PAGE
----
What is needed throughout the public sector is a wholesale reappraisal of terms and conditions, with wages aligned continuously and automatically with the 40th percentile of private sector equivalents, both in wages and pensions. All jobs throughout the public sector should be reconsidered  in terms of need, with proper checks for duplication of roles. Any jobs that are found to be unnecessary should be eliminated. Panels made up of taxpayer representatives other than public sector workers should have a veto on the creation of any new jobs. This would cause enormous resistance but needs to be done and would result in a much better public service all round.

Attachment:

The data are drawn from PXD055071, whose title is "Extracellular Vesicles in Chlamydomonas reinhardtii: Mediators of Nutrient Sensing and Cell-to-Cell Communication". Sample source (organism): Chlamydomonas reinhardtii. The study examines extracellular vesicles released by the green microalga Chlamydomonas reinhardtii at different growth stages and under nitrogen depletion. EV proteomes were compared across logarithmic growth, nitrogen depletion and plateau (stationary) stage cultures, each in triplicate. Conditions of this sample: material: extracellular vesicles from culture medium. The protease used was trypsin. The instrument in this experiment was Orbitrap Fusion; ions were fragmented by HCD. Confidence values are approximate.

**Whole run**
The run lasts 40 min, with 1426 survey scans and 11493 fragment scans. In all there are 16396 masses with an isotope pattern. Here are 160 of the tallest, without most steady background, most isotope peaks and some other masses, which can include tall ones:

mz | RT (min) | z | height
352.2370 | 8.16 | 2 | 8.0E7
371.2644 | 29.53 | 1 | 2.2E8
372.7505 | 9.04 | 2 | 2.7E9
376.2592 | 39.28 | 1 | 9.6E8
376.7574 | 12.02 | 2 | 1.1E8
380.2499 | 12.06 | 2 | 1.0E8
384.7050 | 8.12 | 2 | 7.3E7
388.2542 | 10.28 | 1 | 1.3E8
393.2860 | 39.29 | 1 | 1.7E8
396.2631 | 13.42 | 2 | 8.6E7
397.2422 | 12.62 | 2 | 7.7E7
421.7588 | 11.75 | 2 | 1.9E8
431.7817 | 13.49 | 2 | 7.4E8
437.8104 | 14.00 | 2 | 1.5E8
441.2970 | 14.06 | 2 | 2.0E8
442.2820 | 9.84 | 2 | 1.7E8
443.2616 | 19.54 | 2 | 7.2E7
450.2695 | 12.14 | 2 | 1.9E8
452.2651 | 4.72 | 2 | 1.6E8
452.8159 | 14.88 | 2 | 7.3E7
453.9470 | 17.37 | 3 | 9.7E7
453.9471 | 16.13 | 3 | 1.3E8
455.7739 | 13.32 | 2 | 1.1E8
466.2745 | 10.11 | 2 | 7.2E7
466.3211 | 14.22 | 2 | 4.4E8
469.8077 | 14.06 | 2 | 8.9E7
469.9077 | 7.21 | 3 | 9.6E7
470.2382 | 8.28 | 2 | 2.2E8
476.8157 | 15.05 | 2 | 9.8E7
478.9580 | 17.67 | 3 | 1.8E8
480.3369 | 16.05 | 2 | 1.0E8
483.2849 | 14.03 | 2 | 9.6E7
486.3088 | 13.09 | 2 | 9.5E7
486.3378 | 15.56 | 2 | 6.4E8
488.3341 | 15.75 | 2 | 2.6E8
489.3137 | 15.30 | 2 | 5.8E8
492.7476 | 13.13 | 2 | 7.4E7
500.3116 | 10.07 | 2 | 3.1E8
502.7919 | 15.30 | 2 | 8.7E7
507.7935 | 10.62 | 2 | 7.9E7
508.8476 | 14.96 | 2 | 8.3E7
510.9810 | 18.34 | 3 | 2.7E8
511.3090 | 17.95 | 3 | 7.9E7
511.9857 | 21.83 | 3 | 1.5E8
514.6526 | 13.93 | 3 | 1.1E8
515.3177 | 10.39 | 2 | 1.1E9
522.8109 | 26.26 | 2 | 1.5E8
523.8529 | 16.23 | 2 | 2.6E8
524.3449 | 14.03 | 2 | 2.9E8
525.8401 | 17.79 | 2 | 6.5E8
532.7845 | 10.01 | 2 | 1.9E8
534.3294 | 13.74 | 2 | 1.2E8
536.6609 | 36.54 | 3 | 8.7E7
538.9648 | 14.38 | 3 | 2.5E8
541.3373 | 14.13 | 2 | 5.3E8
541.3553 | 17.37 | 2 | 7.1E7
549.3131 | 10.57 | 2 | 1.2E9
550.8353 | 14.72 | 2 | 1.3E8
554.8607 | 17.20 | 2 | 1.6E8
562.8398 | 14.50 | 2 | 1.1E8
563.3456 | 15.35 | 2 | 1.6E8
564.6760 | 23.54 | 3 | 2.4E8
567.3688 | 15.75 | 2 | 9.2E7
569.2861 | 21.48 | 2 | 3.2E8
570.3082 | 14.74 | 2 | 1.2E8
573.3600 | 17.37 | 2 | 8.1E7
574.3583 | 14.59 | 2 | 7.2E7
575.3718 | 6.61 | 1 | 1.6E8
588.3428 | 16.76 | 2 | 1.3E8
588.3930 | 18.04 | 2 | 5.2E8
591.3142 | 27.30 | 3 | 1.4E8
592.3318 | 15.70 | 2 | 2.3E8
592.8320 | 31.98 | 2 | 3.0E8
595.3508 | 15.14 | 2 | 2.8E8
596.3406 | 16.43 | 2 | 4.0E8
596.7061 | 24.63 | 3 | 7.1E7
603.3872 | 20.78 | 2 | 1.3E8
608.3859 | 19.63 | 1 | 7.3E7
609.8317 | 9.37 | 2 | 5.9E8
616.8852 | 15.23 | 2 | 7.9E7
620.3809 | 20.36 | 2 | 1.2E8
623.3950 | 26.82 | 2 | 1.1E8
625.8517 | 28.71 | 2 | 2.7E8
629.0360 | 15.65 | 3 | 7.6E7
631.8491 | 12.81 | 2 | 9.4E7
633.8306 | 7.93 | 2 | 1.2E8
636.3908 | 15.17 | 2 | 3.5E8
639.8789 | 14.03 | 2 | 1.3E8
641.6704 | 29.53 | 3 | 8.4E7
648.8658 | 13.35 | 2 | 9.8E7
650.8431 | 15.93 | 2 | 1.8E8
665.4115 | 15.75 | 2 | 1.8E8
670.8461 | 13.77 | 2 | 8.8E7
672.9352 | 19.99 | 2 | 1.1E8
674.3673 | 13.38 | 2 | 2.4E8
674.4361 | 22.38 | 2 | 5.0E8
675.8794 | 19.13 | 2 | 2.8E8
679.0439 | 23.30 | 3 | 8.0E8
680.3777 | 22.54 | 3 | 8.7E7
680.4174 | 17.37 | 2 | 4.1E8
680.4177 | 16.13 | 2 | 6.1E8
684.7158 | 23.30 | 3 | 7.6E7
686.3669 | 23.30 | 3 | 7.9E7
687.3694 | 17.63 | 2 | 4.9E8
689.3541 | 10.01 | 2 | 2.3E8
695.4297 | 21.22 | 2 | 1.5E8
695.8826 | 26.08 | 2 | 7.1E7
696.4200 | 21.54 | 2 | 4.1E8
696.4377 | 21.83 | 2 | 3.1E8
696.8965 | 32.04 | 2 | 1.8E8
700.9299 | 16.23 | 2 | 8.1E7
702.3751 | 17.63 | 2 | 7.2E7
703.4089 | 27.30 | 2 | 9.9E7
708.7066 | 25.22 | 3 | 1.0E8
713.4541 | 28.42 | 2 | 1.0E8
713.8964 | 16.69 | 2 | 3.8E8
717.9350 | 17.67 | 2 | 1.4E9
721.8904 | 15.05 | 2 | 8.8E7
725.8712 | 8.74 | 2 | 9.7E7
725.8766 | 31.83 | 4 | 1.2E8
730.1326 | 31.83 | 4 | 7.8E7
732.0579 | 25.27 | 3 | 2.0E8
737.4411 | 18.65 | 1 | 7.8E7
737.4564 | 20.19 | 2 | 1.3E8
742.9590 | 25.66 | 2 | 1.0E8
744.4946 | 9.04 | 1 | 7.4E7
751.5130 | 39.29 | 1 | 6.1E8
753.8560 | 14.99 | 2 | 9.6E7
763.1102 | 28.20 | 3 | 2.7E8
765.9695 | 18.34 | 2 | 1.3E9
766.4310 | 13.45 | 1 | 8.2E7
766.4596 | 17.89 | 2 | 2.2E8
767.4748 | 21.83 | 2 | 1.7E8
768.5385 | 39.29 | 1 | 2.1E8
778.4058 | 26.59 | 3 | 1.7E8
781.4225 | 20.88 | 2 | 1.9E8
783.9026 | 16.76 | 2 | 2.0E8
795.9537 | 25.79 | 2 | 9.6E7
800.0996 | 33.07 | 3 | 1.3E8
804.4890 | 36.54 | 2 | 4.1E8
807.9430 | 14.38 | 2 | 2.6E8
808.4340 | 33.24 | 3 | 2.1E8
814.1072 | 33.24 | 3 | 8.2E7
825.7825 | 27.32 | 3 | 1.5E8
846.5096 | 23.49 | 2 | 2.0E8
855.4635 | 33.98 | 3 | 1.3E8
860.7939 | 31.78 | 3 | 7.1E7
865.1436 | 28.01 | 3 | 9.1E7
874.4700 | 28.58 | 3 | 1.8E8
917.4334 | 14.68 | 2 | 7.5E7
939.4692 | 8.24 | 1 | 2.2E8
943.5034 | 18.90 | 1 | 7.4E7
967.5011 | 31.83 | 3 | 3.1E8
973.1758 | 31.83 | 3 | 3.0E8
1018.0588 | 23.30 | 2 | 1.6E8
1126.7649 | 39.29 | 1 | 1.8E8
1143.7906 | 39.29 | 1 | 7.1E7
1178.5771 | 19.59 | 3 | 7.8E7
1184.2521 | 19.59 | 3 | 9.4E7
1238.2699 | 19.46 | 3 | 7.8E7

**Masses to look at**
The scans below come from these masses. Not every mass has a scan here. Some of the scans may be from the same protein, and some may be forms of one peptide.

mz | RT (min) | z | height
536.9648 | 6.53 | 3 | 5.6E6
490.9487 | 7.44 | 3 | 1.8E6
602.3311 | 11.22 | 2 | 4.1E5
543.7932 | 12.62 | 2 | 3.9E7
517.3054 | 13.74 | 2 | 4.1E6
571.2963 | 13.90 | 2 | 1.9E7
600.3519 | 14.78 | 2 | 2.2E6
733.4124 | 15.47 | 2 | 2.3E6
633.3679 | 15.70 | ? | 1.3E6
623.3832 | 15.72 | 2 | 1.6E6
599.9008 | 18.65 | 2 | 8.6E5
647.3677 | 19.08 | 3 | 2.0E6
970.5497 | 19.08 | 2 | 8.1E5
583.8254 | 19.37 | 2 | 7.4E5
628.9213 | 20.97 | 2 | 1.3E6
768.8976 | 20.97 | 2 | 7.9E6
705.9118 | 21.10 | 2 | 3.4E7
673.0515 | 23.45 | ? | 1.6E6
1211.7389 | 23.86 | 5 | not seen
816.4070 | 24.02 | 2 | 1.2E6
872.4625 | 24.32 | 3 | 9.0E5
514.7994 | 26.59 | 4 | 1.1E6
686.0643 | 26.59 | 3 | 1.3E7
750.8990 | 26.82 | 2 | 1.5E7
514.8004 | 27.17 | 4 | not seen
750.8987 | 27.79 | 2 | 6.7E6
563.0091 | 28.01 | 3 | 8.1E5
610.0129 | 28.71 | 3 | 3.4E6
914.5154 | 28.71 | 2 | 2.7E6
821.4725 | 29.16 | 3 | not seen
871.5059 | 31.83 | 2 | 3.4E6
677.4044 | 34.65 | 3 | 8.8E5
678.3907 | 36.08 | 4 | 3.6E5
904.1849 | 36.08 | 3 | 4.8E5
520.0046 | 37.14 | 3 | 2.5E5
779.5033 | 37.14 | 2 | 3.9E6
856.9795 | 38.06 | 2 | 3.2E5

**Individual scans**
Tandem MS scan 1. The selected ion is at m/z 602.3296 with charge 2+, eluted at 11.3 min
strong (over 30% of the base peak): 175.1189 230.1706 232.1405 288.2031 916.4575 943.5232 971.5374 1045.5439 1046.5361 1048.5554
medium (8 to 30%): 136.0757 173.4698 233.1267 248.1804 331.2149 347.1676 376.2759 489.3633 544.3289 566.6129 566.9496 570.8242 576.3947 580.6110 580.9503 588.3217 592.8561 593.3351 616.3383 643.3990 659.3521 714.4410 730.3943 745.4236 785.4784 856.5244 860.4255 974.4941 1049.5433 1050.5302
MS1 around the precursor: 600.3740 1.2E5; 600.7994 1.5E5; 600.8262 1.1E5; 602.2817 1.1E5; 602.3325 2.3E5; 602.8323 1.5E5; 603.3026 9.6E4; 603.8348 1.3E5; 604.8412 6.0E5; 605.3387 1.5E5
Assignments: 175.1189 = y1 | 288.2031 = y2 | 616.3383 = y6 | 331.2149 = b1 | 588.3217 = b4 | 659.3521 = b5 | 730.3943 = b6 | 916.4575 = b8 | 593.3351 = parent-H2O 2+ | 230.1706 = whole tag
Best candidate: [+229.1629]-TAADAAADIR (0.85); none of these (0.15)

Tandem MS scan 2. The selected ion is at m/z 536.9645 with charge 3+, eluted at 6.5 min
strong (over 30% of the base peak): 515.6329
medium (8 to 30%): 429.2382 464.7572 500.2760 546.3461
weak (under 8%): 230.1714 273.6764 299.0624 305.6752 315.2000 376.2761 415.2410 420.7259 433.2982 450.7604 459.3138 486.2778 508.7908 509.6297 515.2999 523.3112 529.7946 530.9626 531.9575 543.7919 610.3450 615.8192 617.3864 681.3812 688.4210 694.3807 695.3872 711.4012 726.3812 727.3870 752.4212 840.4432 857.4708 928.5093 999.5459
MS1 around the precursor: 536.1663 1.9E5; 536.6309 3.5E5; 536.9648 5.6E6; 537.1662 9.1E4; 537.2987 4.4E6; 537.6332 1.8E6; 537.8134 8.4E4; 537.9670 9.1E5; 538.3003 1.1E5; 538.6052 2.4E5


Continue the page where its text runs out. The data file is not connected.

The welfare and employment system needs to be redesigned. It should be just and fair throughout. No-one should ever be so poor that they can’t afford basic essentials of life, nor should anyone over be better off on benefits that by taking any job on offer to them. Minimum wages should be realigned so that full time work enables a basic standard of living above that possible by living purely on benefits. Taxpayers should not have to support inefficient or greedy businesses nor low prices for products that only some people want to buy. Today’s market includes a great many products that have effectively been produced at taxpayer subsidy, but products that can’t make it in the market without exploitation of workers or taxpayers shouldn’t make it at all. Once minimum wages are set, welfare will be needed by far fewer people. Recipients of incapacity benefit should be re-assessed properly and if they are capable of any kind of work, even part time, they should be transferred to job-seeker’s allowance, which should also be set at a level that supports only a very basic standard of living, delivering an incentive always to take any work on offer. When people start work, their pay should be subjected to a gradually rising tax rate, and their entitlements to benefits reduced gradually as their wages increase, so that everyone will always be better off working. Other benefits should be appraised and the same principles of fairness and incentive applied throughout. Welfare should never be an alternative lifestyle, but should instead be a robust safety net.